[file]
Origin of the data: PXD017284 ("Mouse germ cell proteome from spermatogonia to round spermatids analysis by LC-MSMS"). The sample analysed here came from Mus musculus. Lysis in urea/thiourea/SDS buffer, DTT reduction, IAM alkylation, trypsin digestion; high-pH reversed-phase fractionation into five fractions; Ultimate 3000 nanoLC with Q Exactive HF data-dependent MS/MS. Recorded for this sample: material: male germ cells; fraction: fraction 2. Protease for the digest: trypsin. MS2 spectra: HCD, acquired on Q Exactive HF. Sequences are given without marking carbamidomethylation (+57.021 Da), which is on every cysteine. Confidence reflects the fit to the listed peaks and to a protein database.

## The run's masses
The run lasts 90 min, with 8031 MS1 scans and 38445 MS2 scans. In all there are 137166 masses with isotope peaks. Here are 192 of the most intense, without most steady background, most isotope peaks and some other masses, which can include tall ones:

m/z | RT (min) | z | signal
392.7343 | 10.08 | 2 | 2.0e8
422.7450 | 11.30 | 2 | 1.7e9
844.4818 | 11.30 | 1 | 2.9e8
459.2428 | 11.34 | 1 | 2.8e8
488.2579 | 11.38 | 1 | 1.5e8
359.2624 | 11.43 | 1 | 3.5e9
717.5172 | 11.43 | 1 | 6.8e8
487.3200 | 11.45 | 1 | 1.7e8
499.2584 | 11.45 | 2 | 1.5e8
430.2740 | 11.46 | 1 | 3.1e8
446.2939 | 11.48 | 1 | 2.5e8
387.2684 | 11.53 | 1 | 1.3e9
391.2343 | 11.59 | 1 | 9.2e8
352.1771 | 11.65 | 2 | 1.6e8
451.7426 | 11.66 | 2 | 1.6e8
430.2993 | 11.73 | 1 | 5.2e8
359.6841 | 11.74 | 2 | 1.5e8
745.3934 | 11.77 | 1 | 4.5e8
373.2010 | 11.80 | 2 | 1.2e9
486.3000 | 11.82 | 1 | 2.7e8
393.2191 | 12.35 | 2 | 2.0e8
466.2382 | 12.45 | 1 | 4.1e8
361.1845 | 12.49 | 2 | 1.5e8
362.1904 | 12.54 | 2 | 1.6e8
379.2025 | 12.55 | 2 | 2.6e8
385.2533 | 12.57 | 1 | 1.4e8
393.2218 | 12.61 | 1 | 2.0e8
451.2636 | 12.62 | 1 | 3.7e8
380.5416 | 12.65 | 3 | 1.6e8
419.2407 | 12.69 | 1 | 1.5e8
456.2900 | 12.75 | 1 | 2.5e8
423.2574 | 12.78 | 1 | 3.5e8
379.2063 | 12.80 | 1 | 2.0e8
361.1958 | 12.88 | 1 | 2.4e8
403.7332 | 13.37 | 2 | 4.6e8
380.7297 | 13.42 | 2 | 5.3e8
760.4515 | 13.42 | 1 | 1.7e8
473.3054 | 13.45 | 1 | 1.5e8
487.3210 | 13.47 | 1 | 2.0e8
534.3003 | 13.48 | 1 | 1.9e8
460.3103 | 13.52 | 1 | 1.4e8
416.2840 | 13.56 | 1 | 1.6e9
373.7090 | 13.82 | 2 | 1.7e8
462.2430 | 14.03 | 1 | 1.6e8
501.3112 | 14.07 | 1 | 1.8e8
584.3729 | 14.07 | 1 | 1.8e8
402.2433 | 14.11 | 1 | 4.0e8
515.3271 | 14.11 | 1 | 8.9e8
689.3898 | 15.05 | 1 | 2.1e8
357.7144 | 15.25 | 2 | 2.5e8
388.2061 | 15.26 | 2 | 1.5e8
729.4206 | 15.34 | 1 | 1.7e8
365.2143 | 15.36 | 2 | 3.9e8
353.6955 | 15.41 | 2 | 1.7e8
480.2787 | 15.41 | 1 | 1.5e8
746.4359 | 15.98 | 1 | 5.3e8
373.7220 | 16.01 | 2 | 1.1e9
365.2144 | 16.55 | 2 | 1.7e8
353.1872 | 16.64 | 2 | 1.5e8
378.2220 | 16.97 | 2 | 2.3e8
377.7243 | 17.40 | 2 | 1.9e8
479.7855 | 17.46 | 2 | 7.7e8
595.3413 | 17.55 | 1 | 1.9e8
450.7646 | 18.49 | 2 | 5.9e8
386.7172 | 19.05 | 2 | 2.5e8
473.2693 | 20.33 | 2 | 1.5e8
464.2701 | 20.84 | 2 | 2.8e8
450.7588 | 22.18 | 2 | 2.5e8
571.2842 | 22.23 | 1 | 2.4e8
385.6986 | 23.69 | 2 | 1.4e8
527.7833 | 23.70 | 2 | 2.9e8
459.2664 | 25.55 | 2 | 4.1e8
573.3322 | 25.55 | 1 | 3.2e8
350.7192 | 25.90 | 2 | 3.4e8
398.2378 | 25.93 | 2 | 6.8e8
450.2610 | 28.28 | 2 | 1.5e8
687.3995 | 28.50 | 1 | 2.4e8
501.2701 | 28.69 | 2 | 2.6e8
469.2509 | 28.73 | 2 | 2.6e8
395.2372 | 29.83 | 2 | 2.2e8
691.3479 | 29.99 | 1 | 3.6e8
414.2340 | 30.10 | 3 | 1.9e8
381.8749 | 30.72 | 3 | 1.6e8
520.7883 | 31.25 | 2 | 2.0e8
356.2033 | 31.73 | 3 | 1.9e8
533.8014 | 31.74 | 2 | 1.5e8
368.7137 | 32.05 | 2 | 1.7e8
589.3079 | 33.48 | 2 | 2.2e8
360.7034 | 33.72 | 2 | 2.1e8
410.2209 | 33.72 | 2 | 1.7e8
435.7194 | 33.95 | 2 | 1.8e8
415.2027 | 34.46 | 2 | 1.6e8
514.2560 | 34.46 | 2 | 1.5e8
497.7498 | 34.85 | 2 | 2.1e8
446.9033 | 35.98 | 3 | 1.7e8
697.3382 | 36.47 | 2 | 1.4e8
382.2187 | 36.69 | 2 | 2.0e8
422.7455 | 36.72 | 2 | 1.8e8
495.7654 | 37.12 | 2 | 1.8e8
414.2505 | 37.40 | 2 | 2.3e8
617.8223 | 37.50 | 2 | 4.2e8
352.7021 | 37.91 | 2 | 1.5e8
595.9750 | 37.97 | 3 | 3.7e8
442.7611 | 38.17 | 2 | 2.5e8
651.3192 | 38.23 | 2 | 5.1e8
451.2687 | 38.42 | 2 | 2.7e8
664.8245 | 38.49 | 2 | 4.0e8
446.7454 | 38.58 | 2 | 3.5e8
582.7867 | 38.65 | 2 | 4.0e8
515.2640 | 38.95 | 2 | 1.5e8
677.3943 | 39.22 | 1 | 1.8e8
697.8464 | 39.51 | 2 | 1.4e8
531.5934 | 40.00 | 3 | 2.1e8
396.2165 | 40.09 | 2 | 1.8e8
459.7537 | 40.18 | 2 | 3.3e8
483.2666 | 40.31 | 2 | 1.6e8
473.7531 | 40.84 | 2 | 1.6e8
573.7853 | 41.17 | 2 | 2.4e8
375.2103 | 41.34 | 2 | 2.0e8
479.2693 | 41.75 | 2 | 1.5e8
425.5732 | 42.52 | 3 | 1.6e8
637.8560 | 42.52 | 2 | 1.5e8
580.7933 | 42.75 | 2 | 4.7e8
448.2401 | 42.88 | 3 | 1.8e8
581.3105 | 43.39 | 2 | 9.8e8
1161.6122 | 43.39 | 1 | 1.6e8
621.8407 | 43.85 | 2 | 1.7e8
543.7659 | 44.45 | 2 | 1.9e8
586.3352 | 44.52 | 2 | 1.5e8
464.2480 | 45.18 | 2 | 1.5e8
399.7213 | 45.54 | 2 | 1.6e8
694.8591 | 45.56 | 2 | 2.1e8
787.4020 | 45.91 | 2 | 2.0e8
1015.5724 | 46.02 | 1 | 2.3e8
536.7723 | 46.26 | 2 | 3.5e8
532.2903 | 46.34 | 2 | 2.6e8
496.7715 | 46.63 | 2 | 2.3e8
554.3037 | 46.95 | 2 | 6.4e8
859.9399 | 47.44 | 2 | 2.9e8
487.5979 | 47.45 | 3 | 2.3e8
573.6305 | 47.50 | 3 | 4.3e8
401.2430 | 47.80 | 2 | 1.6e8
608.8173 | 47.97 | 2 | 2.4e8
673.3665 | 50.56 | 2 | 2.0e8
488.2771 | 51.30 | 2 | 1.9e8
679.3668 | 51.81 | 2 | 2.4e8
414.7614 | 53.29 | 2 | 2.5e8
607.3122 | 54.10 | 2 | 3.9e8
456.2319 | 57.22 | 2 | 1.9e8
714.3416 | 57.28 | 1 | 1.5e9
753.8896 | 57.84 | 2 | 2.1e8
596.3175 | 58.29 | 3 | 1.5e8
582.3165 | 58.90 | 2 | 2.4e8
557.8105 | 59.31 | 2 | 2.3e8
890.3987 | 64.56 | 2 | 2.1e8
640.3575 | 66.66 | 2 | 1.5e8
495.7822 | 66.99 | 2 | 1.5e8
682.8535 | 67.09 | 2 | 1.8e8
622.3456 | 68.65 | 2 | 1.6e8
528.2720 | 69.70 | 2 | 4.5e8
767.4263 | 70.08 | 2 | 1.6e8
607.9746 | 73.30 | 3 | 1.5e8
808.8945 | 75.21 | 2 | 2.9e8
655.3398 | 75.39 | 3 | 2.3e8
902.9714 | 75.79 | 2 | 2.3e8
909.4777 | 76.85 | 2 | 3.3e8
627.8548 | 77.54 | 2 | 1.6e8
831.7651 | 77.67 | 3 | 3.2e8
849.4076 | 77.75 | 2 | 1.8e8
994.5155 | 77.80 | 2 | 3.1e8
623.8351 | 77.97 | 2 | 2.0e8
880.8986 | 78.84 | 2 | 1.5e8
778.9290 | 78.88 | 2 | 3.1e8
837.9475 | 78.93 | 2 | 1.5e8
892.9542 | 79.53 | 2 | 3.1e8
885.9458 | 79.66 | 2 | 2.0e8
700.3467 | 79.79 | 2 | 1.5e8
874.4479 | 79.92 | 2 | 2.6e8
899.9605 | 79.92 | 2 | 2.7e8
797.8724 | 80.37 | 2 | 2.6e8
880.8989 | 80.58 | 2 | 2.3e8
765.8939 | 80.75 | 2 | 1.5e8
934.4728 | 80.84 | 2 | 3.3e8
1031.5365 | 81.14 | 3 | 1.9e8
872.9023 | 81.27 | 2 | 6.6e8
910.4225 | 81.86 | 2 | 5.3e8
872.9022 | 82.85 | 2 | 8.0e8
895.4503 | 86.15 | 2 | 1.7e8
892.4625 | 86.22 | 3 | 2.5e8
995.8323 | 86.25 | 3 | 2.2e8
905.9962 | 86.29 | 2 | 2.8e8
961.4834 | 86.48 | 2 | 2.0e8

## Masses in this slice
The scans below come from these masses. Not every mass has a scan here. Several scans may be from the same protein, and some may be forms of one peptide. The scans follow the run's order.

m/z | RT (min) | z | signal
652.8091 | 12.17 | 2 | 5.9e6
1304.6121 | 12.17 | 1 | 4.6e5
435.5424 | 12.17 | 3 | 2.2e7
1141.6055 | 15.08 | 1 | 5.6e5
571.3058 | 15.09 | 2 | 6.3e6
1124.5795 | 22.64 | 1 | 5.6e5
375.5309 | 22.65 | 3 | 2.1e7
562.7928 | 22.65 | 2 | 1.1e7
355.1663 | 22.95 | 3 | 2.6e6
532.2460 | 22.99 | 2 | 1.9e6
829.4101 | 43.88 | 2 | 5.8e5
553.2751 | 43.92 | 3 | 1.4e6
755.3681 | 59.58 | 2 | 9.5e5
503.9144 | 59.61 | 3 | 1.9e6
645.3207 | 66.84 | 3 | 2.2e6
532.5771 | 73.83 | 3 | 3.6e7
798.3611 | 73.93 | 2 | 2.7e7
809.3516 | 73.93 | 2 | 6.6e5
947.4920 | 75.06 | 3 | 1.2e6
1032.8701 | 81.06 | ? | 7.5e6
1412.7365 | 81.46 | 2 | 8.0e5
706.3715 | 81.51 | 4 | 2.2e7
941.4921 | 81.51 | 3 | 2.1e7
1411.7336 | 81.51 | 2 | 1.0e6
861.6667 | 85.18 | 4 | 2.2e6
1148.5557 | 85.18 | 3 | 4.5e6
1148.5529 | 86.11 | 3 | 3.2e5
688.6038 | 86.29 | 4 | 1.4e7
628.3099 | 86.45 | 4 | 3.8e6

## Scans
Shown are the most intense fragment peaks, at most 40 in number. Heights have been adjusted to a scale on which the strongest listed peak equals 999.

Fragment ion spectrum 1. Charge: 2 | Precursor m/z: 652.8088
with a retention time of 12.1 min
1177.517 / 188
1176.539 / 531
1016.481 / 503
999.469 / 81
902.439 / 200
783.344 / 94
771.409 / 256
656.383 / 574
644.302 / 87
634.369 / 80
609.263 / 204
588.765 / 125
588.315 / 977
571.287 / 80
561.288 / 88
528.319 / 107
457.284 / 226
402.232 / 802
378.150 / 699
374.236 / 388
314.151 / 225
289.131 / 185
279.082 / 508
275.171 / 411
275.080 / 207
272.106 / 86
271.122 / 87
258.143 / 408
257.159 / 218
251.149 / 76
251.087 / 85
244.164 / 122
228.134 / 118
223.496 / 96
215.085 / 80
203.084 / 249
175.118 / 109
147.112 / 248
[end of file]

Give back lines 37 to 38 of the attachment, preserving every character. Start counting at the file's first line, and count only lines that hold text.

379.2063 | 12.80 | 1 | 2.0e8
361.1958 | 12.88 | 1 | 2.4e8